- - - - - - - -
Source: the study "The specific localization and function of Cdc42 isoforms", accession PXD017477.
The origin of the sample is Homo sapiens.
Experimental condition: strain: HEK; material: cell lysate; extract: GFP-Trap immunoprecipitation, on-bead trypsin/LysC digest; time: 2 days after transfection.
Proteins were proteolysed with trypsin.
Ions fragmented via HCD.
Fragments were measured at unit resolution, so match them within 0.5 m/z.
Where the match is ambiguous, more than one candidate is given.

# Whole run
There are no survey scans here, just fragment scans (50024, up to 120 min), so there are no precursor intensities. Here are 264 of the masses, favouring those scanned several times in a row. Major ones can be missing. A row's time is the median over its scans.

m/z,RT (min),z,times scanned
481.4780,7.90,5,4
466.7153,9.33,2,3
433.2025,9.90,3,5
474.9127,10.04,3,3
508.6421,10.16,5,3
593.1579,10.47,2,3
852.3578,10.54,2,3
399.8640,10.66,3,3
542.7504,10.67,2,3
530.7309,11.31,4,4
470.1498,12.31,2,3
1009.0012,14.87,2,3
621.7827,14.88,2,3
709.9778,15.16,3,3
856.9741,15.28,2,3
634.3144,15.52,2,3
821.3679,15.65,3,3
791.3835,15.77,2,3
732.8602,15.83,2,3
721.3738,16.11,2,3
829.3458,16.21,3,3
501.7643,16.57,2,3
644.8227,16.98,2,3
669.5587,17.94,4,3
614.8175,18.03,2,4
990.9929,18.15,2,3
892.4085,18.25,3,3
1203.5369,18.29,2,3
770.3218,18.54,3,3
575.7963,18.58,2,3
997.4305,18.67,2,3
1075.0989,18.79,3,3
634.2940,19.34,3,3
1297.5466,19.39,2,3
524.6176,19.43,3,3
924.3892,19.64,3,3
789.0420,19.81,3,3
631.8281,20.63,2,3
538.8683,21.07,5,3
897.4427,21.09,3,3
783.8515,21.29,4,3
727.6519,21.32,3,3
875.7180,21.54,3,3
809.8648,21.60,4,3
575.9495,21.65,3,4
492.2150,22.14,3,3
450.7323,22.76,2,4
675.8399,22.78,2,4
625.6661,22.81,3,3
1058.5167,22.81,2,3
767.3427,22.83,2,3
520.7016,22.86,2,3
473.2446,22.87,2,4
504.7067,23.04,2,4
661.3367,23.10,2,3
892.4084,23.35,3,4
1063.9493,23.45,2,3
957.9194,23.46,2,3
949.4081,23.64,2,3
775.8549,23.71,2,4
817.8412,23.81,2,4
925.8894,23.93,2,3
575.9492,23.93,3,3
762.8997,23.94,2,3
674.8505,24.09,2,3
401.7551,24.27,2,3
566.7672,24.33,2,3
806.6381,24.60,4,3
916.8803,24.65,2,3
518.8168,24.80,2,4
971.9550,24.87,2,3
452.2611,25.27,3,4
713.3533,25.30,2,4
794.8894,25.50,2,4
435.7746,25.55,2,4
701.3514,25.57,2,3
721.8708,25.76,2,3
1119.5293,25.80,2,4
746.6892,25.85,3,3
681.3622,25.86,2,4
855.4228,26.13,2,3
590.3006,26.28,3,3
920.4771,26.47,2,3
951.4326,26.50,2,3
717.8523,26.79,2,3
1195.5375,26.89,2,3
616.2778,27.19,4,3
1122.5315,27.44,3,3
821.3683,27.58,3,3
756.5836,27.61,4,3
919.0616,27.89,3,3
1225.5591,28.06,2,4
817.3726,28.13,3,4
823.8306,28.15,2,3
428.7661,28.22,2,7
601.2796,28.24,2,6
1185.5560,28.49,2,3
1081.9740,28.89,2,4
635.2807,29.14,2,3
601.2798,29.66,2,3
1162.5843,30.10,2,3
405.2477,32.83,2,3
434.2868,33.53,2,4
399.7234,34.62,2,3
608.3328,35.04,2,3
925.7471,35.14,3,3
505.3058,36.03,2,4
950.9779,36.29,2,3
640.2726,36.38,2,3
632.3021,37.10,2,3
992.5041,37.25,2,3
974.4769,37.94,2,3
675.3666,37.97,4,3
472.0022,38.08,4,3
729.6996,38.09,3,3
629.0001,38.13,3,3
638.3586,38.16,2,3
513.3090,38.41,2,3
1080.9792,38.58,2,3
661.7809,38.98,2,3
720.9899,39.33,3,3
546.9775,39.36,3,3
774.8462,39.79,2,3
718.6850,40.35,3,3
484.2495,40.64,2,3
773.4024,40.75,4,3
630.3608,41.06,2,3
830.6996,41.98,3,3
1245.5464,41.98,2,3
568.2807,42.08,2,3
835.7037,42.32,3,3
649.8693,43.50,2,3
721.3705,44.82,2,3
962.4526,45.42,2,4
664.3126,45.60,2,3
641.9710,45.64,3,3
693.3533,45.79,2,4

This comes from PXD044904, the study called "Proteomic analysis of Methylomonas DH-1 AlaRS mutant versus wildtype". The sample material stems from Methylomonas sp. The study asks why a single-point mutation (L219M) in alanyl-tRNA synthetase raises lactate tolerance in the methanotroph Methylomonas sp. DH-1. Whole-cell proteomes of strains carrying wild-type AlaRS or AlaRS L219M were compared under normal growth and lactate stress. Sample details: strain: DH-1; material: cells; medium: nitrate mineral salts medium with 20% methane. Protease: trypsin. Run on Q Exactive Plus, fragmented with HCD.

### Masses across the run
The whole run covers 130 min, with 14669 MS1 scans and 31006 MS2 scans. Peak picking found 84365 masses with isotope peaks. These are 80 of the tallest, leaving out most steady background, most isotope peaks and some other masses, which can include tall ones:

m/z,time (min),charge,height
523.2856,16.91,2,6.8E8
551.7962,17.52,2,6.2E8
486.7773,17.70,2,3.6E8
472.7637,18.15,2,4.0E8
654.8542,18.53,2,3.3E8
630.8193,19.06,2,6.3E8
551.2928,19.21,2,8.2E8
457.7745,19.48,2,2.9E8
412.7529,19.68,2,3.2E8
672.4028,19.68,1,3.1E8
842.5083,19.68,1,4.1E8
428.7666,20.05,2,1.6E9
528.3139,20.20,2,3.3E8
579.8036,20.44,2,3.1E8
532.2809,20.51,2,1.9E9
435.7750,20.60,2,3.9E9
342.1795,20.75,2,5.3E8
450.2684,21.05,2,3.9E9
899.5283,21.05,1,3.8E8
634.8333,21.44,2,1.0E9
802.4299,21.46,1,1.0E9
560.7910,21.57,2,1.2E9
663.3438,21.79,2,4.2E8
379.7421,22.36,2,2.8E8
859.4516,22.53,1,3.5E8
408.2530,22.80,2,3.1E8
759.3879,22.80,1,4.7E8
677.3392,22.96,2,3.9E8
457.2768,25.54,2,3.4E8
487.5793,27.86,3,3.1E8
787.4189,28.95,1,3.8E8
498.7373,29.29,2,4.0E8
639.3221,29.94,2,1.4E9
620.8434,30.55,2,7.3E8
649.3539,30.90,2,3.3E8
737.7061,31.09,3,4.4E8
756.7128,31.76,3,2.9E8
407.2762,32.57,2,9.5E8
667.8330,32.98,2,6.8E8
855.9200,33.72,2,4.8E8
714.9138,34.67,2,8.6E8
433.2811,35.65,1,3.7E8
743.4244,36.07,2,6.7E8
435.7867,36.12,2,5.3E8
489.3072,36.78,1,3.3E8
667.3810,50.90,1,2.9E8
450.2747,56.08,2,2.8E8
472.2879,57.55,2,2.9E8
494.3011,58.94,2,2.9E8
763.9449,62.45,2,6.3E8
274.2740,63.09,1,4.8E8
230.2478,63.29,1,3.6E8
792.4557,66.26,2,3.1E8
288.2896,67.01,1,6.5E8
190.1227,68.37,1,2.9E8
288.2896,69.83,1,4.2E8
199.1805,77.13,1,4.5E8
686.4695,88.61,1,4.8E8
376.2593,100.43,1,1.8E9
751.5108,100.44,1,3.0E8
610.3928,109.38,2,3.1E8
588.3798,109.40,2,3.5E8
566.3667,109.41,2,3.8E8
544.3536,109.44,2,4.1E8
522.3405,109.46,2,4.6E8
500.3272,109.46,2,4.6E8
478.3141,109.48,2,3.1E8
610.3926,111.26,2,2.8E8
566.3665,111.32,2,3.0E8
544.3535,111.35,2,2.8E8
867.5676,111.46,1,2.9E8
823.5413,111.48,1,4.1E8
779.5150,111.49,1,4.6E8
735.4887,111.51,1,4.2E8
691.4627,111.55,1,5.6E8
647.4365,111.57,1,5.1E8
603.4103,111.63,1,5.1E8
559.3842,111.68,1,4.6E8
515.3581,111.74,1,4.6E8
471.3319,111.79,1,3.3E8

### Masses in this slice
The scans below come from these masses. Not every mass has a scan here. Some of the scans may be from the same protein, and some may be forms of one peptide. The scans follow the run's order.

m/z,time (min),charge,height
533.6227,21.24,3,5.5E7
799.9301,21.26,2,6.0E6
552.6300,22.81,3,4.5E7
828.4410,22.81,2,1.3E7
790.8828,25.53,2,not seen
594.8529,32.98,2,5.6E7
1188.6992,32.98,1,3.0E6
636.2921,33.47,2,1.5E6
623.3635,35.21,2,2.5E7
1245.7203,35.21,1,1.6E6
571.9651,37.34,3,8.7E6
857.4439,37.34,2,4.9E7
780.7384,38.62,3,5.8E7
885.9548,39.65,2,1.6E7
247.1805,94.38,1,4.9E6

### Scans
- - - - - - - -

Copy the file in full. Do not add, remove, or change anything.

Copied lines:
Source: the study "The specific localization and function of Cdc42 isoforms", accession PXD017477.
The origin of the sample is Homo sapiens.
Experimental condition: strain: HEK; material: cell lysate; extract: GFP-Trap immunoprecipitation, on-bead trypsin/LysC digest; time: 2 days after transfection.
Proteins were proteolysed with trypsin.
Ions fragmented via HCD.
Fragments were measured at unit resolution, so match them within 0.5 m/z.
Where the match is ambiguous, more than one candidate is given.

# Whole run
There are no survey scans here, just fragment scans (50024, up to 120 min), so there are no precursor intensities. Here are 264 of the masses, favouring those scanned several times in a row. Major ones can be missing. A row's time is the median over its scans.

m/z,RT (min),z,times scanned
481.4780,7.90,5,4
466.7153,9.33,2,3
433.2025,9.90,3,5
474.9127,10.04,3,3
508.6421,10.16,5,3
593.1579,10.47,2,3
852.3578,10.54,2,3
399.8640,10.66,3,3
542.7504,10.67,2,3
530.7309,11.31,4,4
470.1498,12.31,2,3
1009.0012,14.87,2,3
621.7827,14.88,2,3
709.9778,15.16,3,3
856.9741,15.28,2,3
634.3144,15.52,2,3
821.3679,15.65,3,3
791.3835,15.77,2,3
732.8602,15.83,2,3
721.3738,16.11,2,3
829.3458,16.21,3,3
501.7643,16.57,2,3
644.8227,16.98,2,3
669.5587,17.94,4,3
614.8175,18.03,2,4
990.9929,18.15,2,3
892.4085,18.25,3,3
1203.5369,18.29,2,3
770.3218,18.54,3,3
575.7963,18.58,2,3
997.4305,18.67,2,3
1075.0989,18.79,3,3
634.2940,19.34,3,3
1297.5466,19.39,2,3
524.6176,19.43,3,3
924.3892,19.64,3,3
789.0420,19.81,3,3
631.8281,20.63,2,3
538.8683,21.07,5,3
897.4427,21.09,3,3
783.8515,21.29,4,3
727.6519,21.32,3,3
875.7180,21.54,3,3
809.8648,21.60,4,3
575.9495,21.65,3,4
492.2150,22.14,3,3
450.7323,22.76,2,4
675.8399,22.78,2,4
625.6661,22.81,3,3
1058.5167,22.81,2,3
767.3427,22.83,2,3
520.7016,22.86,2,3
473.2446,22.87,2,4
504.7067,23.04,2,4
661.3367,23.10,2,3
892.4084,23.35,3,4
1063.9493,23.45,2,3
957.9194,23.46,2,3
949.4081,23.64,2,3
775.8549,23.71,2,4
817.8412,23.81,2,4
925.8894,23.93,2,3
575.9492,23.93,3,3
762.8997,23.94,2,3
674.8505,24.09,2,3
401.7551,24.27,2,3
566.7672,24.33,2,3
806.6381,24.60,4,3
916.8803,24.65,2,3
518.8168,24.80,2,4
971.9550,24.87,2,3
452.2611,25.27,3,4
713.3533,25.30,2,4
794.8894,25.50,2,4
435.7746,25.55,2,4
701.3514,25.57,2,3
721.8708,25.76,2,3
1119.5293,25.80,2,4
746.6892,25.85,3,3
681.3622,25.86,2,4
855.4228,26.13,2,3
590.3006,26.28,3,3
920.4771,26.47,2,3
951.4326,26.50,2,3
717.8523,26.79,2,3
1195.5375,26.89,2,3
616.2778,27.19,4,3
1122.5315,27.44,3,3
821.3683,27.58,3,3
756.5836,27.61,4,3
919.0616,27.89,3,3
1225.5591,28.06,2,4
817.3726,28.13,3,4
823.8306,28.15,2,3
428.7661,28.22,2,7
601.2796,28.24,2,6
1185.5560,28.49,2,3
1081.9740,28.89,2,4
635.2807,29.14,2,3
601.2798,29.66,2,3
1162.5843,30.10,2,3
405.2477,32.83,2,3
434.2868,33.53,2,4
399.7234,34.62,2,3
608.3328,35.04,2,3
925.7471,35.14,3,3
505.3058,36.03,2,4
950.9779,36.29,2,3
640.2726,36.38,2,3
632.3021,37.10,2,3
992.5041,37.25,2,3
974.4769,37.94,2,3
675.3666,37.97,4,3
472.0022,38.08,4,3
729.6996,38.09,3,3
629.0001,38.13,3,3
638.3586,38.16,2,3
513.3090,38.41,2,3
1080.9792,38.58,2,3
661.7809,38.98,2,3
720.9899,39.33,3,3
546.9775,39.36,3,3
774.8462,39.79,2,3
718.6850,40.35,3,3
484.2495,40.64,2,3
773.4024,40.75,4,3
630.3608,41.06,2,3
830.6996,41.98,3,3
1245.5464,41.98,2,3
568.2807,42.08,2,3
835.7037,42.32,3,3
649.8693,43.50,2,3
721.3705,44.82,2,3
962.4526,45.42,2,4
664.3126,45.60,2,3
641.9710,45.64,3,3
693.3533,45.79,2,4

This comes from PXD044904, the study called "Proteomic analysis of Methylomonas DH-1 AlaRS mutant versus wildtype". The sample material stems from Methylomonas sp. The study asks why a single-point mutation (L219M) in alanyl-tRNA synthetase raises lactate tolerance in the methanotroph Methylomonas sp. DH-1. Whole-cell proteomes of strains carrying wild-type AlaRS or AlaRS L219M were compared under normal growth and lactate stress. Sample details: strain: DH-1; material: cells; medium: nitrate mineral salts medium with 20% methane. Protease: trypsin. Run on Q Exactive Plus, fragmented with HCD.

### Masses across the run
The whole run covers 130 min, with 14669 MS1 scans and 31006 MS2 scans. Peak picking found 84365 masses with isotope peaks. These are 80 of the tallest, leaving out most steady background, most isotope peaks and some other masses, which can include tall ones:

m/z,time (min),charge,height
523.2856,16.91,2,6.8E8
551.7962,17.52,2,6.2E8
486.7773,17.70,2,3.6E8
472.7637,18.15,2,4.0E8
654.8542,18.53,2,3.3E8
630.8193,19.06,2,6.3E8
551.2928,19.21,2,8.2E8
457.7745,19.48,2,2.9E8
412.7529,19.68,2,3.2E8
672.4028,19.68,1,3.1E8
842.5083,19.68,1,4.1E8
428.7666,20.05,2,1.6E9
528.3139,20.20,2,3.3E8
579.8036,20.44,2,3.1E8
532.2809,20.51,2,1.9E9
435.7750,20.60,2,3.9E9
342.1795,20.75,2,5.3E8
450.2684,21.05,2,3.9E9
899.5283,21.05,1,3.8E8
634.8333,21.44,2,1.0E9
802.4299,21.46,1,1.0E9
560.7910,21.57,2,1.2E9
663.3438,21.79,2,4.2E8
379.7421,22.36,2,2.8E8
859.4516,22.53,1,3.5E8
408.2530,22.80,2,3.1E8
759.3879,22.80,1,4.7E8
677.3392,22.96,2,3.9E8
457.2768,25.54,2,3.4E8
487.5793,27.86,3,3.1E8
787.4189,28.95,1,3.8E8
498.7373,29.29,2,4.0E8
639.3221,29.94,2,1.4E9
620.8434,30.55,2,7.3E8
649.3539,30.90,2,3.3E8
737.7061,31.09,3,4.4E8
756.7128,31.76,3,2.9E8
407.2762,32.57,2,9.5E8
667.8330,32.98,2,6.8E8
855.9200,33.72,2,4.8E8
714.9138,34.67,2,8.6E8
433.2811,35.65,1,3.7E8
743.4244,36.07,2,6.7E8
435.7867,36.12,2,5.3E8
489.3072,36.78,1,3.3E8
667.3810,50.90,1,2.9E8
450.2747,56.08,2,2.8E8
472.2879,57.55,2,2.9E8
494.3011,58.94,2,2.9E8
763.9449,62.45,2,6.3E8
274.2740,63.09,1,4.8E8
230.2478,63.29,1,3.6E8
792.4557,66.26,2,3.1E8
288.2896,67.01,1,6.5E8
190.1227,68.37,1,2.9E8
288.2896,69.83,1,4.2E8
199.1805,77.13,1,4.5E8
686.4695,88.61,1,4.8E8
376.2593,100.43,1,1.8E9
751.5108,100.44,1,3.0E8
610.3928,109.38,2,3.1E8
588.3798,109.40,2,3.5E8
566.3667,109.41,2,3.8E8
544.3536,109.44,2,4.1E8
522.3405,109.46,2,4.6E8
500.3272,109.46,2,4.6E8
478.3141,109.48,2,3.1E8
610.3926,111.26,2,2.8E8
566.3665,111.32,2,3.0E8
544.3535,111.35,2,2.8E8
867.5676,111.46,1,2.9E8
823.5413,111.48,1,4.1E8
779.5150,111.49,1,4.6E8
735.4887,111.51,1,4.2E8
691.4627,111.55,1,5.6E8
647.4365,111.57,1,5.1E8
603.4103,111.63,1,5.1E8
559.3842,111.68,1,4.6E8
515.3581,111.74,1,4.6E8
471.3319,111.79,1,3.3E8

### Masses in this slice
The scans below come from these masses. Not every mass has a scan here. Some of the scans may be from the same protein, and some may be forms of one peptide. The scans follow the run's order.

m/z,time (min),charge,height
533.6227,21.24,3,5.5E7
799.9301,21.26,2,6.0E6
552.6300,22.81,3,4.5E7
828.4410,22.81,2,1.3E7
790.8828,25.53,2,not seen
594.8529,32.98,2,5.6E7
1188.6992,32.98,1,3.0E6
636.2921,33.47,2,1.5E6
623.3635,35.21,2,2.5E7
1245.7203,35.21,1,1.6E6
571.9651,37.34,3,8.7E6
857.4439,37.34,2,4.9E7
780.7384,38.62,3,5.8E7
885.9548,39.65,2,1.6E7
247.1805,94.38,1,4.9E6

### Scans